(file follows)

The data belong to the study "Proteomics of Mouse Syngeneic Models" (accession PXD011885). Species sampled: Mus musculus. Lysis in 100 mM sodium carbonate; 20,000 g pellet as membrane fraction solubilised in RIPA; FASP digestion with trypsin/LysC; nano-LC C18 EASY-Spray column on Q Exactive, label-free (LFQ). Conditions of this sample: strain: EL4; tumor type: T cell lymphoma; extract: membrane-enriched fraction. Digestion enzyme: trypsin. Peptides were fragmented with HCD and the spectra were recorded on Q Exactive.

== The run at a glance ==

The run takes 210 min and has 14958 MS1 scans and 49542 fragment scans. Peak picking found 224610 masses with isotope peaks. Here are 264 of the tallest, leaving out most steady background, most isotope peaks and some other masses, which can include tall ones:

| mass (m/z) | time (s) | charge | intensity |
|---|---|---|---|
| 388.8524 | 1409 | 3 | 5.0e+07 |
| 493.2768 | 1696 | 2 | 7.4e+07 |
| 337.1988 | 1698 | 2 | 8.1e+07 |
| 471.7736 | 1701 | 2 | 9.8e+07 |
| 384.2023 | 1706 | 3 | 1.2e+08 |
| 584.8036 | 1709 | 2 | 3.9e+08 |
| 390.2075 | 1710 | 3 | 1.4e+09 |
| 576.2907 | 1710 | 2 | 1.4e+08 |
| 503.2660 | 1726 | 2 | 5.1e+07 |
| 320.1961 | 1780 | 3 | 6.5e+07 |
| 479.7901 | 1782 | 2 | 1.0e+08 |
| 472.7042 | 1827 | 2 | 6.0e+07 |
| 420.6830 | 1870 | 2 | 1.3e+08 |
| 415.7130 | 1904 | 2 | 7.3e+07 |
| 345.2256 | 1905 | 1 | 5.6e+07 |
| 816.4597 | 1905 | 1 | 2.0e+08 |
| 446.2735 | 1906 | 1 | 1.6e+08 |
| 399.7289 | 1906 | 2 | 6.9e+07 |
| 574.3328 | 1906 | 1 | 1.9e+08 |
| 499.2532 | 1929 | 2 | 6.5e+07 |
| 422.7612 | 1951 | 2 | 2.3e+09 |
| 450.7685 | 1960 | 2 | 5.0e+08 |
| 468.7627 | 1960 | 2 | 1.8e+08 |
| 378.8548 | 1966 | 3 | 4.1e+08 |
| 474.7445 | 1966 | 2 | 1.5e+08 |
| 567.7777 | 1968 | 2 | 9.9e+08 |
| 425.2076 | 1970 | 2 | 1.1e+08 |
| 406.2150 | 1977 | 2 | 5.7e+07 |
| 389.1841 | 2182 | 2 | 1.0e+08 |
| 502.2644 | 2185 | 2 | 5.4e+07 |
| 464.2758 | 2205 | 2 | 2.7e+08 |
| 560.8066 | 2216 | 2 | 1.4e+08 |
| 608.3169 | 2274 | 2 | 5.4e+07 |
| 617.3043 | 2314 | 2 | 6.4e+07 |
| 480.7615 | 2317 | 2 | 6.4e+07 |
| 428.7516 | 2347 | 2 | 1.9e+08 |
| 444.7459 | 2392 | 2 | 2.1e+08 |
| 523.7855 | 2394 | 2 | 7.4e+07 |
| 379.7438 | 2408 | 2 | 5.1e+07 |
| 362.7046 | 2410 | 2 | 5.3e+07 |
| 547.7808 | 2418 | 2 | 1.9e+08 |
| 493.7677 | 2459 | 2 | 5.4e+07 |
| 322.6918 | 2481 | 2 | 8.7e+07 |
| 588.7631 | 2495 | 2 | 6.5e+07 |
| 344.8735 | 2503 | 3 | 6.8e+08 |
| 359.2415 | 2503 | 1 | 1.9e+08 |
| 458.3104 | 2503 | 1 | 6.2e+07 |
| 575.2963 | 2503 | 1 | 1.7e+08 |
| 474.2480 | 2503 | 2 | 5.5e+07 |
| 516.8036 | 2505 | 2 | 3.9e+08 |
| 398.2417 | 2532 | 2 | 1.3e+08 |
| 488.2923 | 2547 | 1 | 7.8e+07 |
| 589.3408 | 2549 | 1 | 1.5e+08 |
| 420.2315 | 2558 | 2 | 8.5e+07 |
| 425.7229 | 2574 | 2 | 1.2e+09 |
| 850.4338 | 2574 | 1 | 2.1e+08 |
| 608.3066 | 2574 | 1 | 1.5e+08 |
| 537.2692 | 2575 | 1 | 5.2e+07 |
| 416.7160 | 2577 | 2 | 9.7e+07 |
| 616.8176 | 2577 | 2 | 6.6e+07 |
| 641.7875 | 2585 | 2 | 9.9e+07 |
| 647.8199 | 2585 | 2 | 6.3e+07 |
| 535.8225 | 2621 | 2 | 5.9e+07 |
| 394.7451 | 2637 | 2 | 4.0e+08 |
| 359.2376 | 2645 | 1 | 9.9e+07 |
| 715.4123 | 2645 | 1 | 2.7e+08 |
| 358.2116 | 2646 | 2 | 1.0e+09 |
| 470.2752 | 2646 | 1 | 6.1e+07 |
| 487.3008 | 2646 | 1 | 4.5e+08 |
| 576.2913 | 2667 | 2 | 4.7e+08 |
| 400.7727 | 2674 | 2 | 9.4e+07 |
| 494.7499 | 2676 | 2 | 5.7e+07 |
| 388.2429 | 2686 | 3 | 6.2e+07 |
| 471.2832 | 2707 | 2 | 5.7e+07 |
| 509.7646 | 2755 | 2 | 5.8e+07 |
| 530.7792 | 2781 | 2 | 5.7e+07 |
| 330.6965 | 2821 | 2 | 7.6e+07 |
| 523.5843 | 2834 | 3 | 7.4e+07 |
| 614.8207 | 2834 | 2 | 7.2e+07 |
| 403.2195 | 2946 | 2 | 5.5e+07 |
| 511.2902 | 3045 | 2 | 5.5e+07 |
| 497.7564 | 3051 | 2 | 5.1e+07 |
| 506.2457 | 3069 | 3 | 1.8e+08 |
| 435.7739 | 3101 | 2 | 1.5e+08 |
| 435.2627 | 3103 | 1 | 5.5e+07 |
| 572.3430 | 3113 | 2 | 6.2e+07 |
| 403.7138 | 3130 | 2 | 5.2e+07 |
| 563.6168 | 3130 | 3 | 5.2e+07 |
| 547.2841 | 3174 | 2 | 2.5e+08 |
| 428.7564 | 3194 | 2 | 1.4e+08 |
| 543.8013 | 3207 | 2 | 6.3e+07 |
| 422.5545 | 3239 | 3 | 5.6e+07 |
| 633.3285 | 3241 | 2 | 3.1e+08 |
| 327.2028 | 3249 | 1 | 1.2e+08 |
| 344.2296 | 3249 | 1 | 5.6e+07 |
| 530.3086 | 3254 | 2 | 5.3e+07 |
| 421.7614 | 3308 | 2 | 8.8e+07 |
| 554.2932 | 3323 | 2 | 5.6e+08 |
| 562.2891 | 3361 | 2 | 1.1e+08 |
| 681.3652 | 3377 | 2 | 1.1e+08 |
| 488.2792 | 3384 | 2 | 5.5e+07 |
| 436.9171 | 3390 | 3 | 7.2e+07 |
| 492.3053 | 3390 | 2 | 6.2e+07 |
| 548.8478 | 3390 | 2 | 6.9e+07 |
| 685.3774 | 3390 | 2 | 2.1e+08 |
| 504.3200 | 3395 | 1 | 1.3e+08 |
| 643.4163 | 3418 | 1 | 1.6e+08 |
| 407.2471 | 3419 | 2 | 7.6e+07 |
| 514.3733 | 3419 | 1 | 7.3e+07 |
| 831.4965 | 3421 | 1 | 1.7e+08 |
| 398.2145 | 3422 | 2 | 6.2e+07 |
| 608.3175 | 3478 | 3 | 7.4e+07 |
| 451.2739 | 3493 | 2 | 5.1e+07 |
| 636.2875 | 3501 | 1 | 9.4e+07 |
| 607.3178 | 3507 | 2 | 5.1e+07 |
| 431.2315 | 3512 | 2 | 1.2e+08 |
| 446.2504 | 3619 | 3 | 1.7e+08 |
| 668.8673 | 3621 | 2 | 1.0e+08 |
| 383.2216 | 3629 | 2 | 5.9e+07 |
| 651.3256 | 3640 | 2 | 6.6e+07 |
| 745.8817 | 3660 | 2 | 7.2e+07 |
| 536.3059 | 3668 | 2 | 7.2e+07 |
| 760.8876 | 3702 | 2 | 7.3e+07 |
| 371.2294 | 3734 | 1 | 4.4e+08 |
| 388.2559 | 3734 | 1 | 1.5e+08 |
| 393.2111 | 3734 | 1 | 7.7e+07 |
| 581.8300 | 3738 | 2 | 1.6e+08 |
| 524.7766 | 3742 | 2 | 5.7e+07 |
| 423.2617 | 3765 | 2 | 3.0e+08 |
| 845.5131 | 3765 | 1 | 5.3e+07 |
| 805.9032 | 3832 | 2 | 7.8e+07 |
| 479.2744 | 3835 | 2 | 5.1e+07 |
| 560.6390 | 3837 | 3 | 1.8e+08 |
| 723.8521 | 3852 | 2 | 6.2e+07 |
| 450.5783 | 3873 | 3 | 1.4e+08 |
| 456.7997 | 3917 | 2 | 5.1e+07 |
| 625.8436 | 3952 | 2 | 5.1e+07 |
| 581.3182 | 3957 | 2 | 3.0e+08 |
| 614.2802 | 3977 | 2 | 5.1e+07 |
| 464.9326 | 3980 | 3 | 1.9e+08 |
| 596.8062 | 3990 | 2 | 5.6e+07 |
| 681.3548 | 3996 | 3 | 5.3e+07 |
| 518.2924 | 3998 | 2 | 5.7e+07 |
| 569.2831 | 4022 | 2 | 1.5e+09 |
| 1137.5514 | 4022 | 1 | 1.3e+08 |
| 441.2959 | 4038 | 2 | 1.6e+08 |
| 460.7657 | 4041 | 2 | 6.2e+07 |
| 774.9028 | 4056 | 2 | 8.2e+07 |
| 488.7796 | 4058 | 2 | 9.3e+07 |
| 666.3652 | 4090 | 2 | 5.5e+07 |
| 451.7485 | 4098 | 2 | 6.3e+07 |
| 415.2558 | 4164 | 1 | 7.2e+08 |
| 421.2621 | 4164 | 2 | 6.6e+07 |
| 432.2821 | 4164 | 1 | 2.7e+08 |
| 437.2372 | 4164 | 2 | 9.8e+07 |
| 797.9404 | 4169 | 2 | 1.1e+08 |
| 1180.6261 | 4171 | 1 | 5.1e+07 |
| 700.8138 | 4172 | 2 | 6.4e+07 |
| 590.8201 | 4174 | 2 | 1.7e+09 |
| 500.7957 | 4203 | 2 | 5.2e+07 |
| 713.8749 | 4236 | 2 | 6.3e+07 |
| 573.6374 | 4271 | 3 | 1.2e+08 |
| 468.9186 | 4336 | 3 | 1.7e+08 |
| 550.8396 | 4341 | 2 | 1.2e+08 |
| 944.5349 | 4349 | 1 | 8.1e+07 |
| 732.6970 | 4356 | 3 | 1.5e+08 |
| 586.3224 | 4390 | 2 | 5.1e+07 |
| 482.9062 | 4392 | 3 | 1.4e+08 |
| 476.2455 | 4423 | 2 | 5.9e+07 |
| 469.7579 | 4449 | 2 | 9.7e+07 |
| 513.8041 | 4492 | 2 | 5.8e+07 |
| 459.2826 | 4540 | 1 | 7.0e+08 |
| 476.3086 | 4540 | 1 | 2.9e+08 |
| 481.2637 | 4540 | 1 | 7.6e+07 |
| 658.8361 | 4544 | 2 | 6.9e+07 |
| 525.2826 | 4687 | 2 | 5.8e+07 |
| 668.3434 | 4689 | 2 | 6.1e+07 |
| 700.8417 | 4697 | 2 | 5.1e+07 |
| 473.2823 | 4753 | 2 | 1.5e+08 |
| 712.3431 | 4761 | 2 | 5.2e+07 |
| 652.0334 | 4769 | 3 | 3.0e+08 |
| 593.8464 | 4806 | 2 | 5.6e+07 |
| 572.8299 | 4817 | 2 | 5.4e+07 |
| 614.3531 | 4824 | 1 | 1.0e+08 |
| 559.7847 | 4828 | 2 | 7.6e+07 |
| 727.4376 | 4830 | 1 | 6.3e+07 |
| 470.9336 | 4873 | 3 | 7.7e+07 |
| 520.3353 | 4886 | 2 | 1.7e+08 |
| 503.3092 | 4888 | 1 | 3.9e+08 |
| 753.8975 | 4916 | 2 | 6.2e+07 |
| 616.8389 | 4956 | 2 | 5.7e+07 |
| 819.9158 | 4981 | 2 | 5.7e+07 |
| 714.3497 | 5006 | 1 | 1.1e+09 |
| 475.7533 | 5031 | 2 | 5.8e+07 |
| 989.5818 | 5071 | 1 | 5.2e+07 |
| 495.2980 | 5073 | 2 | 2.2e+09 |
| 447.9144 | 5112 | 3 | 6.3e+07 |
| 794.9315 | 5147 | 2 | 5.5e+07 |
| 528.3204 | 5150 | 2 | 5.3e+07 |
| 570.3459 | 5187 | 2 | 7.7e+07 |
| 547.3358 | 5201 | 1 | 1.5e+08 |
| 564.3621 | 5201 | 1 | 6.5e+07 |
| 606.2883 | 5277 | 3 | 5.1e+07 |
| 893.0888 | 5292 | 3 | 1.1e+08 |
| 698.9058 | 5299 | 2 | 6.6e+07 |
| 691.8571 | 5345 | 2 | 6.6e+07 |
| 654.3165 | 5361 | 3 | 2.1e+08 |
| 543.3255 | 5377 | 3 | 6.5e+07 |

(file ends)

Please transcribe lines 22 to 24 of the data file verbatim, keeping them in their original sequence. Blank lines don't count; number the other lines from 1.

| 446.2735 | 1906 | 1 | 1.6e+08 |
| 399.7289 | 1906 | 2 | 6.9e+07 |
| 574.3328 | 1906 | 1 | 1.9e+08 |